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REVIEW: "Terminal Logic", Jefferson Scott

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  • Rob Slade, doting grandpa of Ryan and Tr
    BKTRMLGC.RVW 20000529 Terminal Logic , Jefferson Scott, 1997, 1-57673-038-7 %A Jefferson Scott jgerke@multnomahpubl.com %C P. O. Box 1720, Sisters, OR
    Message 1 of 1 , Jul 14, 2000
      BKTRMLGC.RVW 20000529

      "Terminal Logic", Jefferson Scott, 1997, 1-57673-038-7
      %A Jefferson Scott jgerke@...
      %C P. O. Box 1720, Sisters, OR 97759
      %D 1997
      %G 1-57673-038-7
      %I Questar Publishers/Multnomah
      %O Fax: 541-549-0260 information@...
      %P 358 p.
      %T "Terminal Logic"

      This book takes as its theme the dangers of agent software programs,
      known, somewhat loosely, as bots. The bots of the book start out as
      characters in the games of an online entertainment system, but get
      loose in the wider net world, and, of course, have no idea of the
      distinction between the real and game worlds. In the beginning, Scott
      does a pretty good job of defining what agent software, and bots, are
      for or like. There is even a nod to the venerable ELIZA artificial
      intelligence program, with a realistic, albeit somewhat simplified,
      sample session. After that, however, the realism falls off

      The bots do a lot of damage by taking over vehicles and appliances.
      The possibility of program corruption is well known, so vehicles or
      appliances that can have potentially dangerous capabilities would
      either have read-only memory, or, more likely, a more sophisticated
      system that would check for changes and "correct" them on the fly. If
      you did have robotically controlled transports, it would be unlikely
      that you'd put truckers in them, since the idea would be to reduce
      personnel costs in the first place.

      The household appliances described in the book are not those likely to
      be first seen on the market. Software "intelligence" in appliances
      costs relatively little, but the devices depicted seem to have robotic
      arms and other hardware that, while undoubtedly useful, would be
      expensive to develop and include. A laser fly swatter, on the other
      hand, sounds like a really bad idea, and as for a laser disk drive, do
      you mean a CD-ROM? On the whole, though, 2006 seems to be a lot more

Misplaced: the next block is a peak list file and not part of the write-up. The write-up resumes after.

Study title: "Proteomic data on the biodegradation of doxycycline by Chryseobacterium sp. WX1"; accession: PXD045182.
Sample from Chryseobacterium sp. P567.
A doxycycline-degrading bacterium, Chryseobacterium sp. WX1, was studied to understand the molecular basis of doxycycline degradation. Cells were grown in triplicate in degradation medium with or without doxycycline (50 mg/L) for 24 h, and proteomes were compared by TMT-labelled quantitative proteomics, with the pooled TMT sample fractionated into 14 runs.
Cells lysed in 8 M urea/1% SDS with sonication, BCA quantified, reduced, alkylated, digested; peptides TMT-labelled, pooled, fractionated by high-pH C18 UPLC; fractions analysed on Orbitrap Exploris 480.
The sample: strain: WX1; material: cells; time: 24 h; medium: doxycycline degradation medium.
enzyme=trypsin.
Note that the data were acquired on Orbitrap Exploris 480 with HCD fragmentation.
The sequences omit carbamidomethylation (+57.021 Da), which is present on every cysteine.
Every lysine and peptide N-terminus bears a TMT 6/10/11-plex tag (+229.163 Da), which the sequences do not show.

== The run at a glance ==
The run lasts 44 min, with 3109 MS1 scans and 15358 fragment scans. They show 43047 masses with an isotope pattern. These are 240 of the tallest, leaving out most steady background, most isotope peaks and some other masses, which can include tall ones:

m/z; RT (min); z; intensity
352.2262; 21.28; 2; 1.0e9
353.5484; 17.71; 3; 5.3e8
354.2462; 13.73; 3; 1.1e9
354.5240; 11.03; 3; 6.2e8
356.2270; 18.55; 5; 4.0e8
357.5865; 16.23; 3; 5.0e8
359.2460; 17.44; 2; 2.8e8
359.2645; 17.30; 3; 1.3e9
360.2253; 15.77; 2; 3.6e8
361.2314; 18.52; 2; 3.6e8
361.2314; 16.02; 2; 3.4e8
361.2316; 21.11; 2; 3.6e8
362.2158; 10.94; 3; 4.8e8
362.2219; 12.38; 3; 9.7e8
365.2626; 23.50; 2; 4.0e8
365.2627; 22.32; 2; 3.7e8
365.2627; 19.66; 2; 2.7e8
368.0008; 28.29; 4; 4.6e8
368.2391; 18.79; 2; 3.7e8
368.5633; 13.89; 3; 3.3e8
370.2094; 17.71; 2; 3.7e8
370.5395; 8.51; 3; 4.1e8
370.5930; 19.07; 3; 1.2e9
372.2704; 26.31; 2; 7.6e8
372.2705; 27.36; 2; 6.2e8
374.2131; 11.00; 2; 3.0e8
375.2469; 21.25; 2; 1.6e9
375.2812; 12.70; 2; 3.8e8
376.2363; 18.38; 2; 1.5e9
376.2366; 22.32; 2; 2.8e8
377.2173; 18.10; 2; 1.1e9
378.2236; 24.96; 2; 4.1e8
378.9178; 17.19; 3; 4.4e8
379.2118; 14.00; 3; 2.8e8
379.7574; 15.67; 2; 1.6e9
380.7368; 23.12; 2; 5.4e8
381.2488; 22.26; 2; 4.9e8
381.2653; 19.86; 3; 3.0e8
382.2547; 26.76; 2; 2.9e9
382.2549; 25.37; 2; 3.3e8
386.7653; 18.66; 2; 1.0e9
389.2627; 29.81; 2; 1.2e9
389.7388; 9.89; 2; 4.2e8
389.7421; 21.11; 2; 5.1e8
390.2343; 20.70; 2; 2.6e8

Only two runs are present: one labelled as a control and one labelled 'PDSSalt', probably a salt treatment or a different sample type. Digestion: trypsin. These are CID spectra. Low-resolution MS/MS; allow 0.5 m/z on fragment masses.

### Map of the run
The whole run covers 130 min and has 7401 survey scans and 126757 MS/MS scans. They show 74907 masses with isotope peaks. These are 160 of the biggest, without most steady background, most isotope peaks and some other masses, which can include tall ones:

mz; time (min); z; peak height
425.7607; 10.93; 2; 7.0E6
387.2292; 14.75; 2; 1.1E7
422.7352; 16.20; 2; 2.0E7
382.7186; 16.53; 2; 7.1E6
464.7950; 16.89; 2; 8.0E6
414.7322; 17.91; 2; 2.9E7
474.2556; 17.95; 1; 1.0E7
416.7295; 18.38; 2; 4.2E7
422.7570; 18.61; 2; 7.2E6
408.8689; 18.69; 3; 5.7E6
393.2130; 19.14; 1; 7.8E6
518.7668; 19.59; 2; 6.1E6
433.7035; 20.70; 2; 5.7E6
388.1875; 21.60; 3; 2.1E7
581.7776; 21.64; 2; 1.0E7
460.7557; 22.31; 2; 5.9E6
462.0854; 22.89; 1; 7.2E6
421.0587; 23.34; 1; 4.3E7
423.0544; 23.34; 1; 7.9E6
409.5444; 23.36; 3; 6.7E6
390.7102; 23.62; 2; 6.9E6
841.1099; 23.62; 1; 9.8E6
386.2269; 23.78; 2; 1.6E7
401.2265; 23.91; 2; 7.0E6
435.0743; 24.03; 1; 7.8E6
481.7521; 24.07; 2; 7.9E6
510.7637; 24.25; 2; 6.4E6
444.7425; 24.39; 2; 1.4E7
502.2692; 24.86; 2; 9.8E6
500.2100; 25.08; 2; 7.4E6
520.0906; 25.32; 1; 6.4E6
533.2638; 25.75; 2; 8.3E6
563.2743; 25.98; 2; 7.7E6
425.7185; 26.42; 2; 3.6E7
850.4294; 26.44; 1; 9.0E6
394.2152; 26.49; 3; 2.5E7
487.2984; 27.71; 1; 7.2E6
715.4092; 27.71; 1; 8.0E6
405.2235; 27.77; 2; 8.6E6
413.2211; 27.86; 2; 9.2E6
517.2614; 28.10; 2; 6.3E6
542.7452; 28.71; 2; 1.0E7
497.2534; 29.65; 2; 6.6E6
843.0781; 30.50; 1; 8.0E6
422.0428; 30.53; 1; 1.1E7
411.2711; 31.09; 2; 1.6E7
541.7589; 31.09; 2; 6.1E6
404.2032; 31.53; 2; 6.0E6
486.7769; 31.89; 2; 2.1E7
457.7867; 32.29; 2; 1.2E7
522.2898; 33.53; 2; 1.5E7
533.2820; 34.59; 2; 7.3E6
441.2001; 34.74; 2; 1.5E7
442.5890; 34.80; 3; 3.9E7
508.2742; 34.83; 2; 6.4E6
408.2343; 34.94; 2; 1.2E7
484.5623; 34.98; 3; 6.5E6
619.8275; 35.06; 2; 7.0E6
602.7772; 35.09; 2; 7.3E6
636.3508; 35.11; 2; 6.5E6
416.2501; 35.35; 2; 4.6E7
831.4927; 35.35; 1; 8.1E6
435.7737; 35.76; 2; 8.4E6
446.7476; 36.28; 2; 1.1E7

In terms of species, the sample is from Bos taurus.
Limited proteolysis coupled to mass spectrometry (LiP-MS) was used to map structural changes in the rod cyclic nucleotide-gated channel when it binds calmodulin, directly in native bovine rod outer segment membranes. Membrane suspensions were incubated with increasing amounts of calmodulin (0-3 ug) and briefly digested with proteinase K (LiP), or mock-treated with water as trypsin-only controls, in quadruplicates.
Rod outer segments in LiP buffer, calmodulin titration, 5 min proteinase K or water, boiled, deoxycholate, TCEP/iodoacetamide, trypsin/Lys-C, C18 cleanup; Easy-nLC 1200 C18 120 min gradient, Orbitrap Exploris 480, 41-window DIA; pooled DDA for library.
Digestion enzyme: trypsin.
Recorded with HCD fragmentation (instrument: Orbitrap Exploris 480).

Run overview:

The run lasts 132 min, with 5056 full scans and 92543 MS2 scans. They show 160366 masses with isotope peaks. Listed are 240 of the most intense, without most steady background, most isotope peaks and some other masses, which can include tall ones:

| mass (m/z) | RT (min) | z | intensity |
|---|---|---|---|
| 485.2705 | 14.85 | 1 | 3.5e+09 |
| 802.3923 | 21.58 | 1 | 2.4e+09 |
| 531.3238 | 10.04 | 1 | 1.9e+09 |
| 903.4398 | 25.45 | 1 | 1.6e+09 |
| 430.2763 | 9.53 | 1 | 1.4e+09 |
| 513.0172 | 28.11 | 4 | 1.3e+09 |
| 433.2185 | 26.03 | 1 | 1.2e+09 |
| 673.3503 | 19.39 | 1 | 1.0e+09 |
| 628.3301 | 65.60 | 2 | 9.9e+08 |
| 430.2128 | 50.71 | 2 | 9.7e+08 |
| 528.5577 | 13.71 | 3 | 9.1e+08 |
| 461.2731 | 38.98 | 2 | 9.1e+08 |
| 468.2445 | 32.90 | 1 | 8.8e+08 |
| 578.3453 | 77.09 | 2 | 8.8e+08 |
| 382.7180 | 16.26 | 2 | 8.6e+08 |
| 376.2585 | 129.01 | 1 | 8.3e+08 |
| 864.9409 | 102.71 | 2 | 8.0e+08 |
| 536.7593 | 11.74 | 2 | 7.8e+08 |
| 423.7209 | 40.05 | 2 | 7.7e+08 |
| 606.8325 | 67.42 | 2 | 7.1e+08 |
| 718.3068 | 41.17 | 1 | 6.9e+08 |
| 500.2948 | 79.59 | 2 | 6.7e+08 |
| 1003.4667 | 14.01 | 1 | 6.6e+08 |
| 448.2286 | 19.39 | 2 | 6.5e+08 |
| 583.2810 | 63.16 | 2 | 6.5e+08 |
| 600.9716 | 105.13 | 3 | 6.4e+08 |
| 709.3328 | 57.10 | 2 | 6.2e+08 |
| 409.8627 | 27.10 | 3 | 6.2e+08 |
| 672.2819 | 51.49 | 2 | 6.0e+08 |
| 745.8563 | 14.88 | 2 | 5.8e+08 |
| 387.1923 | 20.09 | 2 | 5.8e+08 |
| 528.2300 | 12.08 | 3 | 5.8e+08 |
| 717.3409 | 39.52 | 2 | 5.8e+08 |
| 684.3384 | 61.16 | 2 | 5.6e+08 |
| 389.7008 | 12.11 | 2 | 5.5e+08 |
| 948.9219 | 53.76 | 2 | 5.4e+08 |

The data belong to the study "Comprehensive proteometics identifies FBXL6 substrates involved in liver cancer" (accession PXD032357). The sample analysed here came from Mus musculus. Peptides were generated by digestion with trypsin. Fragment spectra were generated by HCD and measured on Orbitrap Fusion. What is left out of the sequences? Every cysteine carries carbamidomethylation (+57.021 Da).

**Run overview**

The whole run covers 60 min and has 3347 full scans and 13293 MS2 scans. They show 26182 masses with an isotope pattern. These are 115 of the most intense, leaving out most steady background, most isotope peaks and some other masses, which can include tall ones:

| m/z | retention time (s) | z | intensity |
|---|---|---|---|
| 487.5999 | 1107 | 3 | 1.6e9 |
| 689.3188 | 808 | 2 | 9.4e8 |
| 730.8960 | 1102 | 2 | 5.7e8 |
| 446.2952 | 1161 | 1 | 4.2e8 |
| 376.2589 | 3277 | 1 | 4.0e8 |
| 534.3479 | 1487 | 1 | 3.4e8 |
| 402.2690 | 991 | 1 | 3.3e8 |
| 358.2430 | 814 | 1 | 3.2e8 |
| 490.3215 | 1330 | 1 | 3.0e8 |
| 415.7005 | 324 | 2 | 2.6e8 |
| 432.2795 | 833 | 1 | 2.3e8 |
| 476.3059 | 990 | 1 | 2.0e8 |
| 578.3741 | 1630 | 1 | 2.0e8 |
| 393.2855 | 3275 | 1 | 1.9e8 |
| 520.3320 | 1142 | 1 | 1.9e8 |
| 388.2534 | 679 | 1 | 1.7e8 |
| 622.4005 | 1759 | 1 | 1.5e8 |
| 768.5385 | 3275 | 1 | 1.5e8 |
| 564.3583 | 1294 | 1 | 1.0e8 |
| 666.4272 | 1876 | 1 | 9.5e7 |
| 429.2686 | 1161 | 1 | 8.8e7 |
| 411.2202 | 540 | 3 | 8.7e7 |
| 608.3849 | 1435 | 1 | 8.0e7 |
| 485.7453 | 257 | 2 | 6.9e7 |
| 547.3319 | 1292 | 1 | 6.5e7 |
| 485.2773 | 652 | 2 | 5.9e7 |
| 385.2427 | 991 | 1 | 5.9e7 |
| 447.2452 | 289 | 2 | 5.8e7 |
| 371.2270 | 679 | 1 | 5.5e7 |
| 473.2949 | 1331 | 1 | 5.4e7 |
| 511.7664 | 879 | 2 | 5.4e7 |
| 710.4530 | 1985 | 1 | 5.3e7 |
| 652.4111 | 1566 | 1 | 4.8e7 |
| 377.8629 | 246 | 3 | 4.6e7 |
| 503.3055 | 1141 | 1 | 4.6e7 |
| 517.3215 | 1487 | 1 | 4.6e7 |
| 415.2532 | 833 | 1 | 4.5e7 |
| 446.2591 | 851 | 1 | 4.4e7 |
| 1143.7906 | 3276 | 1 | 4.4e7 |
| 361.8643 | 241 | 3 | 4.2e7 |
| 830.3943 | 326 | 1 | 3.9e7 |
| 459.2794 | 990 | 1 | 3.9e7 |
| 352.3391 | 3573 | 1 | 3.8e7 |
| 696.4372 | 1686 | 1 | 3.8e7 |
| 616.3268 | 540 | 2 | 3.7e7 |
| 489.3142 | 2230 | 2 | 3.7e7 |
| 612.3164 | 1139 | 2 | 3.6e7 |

advanced than 2005 was in "Virtually Eliminated" (cf. BKVRTELM.RVW).
      (It's also a lot faster than anything we have now: it only takes
      twelve minutes to get from the White House to the Caribbean.)

      For a book based on network concepts and operations. the author's
      grasp of network communications seems to be as tenuous as ever. The
      intrusion detection system employed in the book is very poorly
      designed. Spoofing is mentioned as going on, but nobody gets spoofed.
      The bots in the book seem to go completely unnoticed by all the net
      powers that be. In reality, bots would consume disk space, memory,
      CPU cycles, bandwidth, and other resources, and would definitely get
      attention. As usual, Scott seems to get email addresses and IP, or
      system, addresses confused. And if the original system is isolated
      from the net, then how is it that the original "goals.txt" file
      continues to be accessed? A number of times, the book suggests that
      certain systems do not "exist" from a net perspective: in other words,
      are unfindable. This would rather eliminate the whole point of being
      connected to the net. If a device is on the net, it has to have an
      address, otherwise it simply can't do anything (other than generate
      spurious noise). There is a mention of the file "robots.txt" in the
      book, but in such a way as to demonstrate that the author is not
      familiar with the robot exclusion protocol that is supposed to keep a
      Web site from being overrun by spider bots and other HTTP (HyperText
      Transfer Protocol) search software. (In any case, it's a voluntary

      There are more simple hardware problems: software is somehow able to
      throw protective covers off lawn mowers, make light bulbs explode, and
      disable hardware overrides specifically designed to break out of
      software problems.

      Once again, the battle scenes have nothing to do with the reality of
      system security, security penetration, or protection. In addition,
      putting military personnel with no computer experience in charge of a
      data security "attack" is unlikely to succeed: military strategists
      need to know, very well, the capabilities of what they have available.

      GPS (Global Positioning System) works on a broadcast basis from
      satellites, and do not have any relation to, or requirements for,
      networks like the Internet. GPS information and weather updates are
      data, not programs, so they could not present a likely method for
      security penetration. Again, a buffer overrun is possible with
      systems like these, but would be system specific and not subject to
      immediate use. (Oh, and geosynchronous, or geostationary, orbit is
      *not* 700 miles high. You don't have to be a rocket scientist to know

      Regina is kind of cute, though.

      copyright Robert M. Slade, 2000 BKTRMLGC.RVW 20000529

      ====================== (quote inserted randomly by Pegasus Mailer)
      rslade@... rslade@... slade@... p1@...
      It is interesting to note that before the advent of Microsoft
      Windows, `GPF' was better known for its usage in plumbing:
      Gallons Per Flush.
      http://victoria.tc.ca/techrev or http://sun.soci.niu.edu/~rslade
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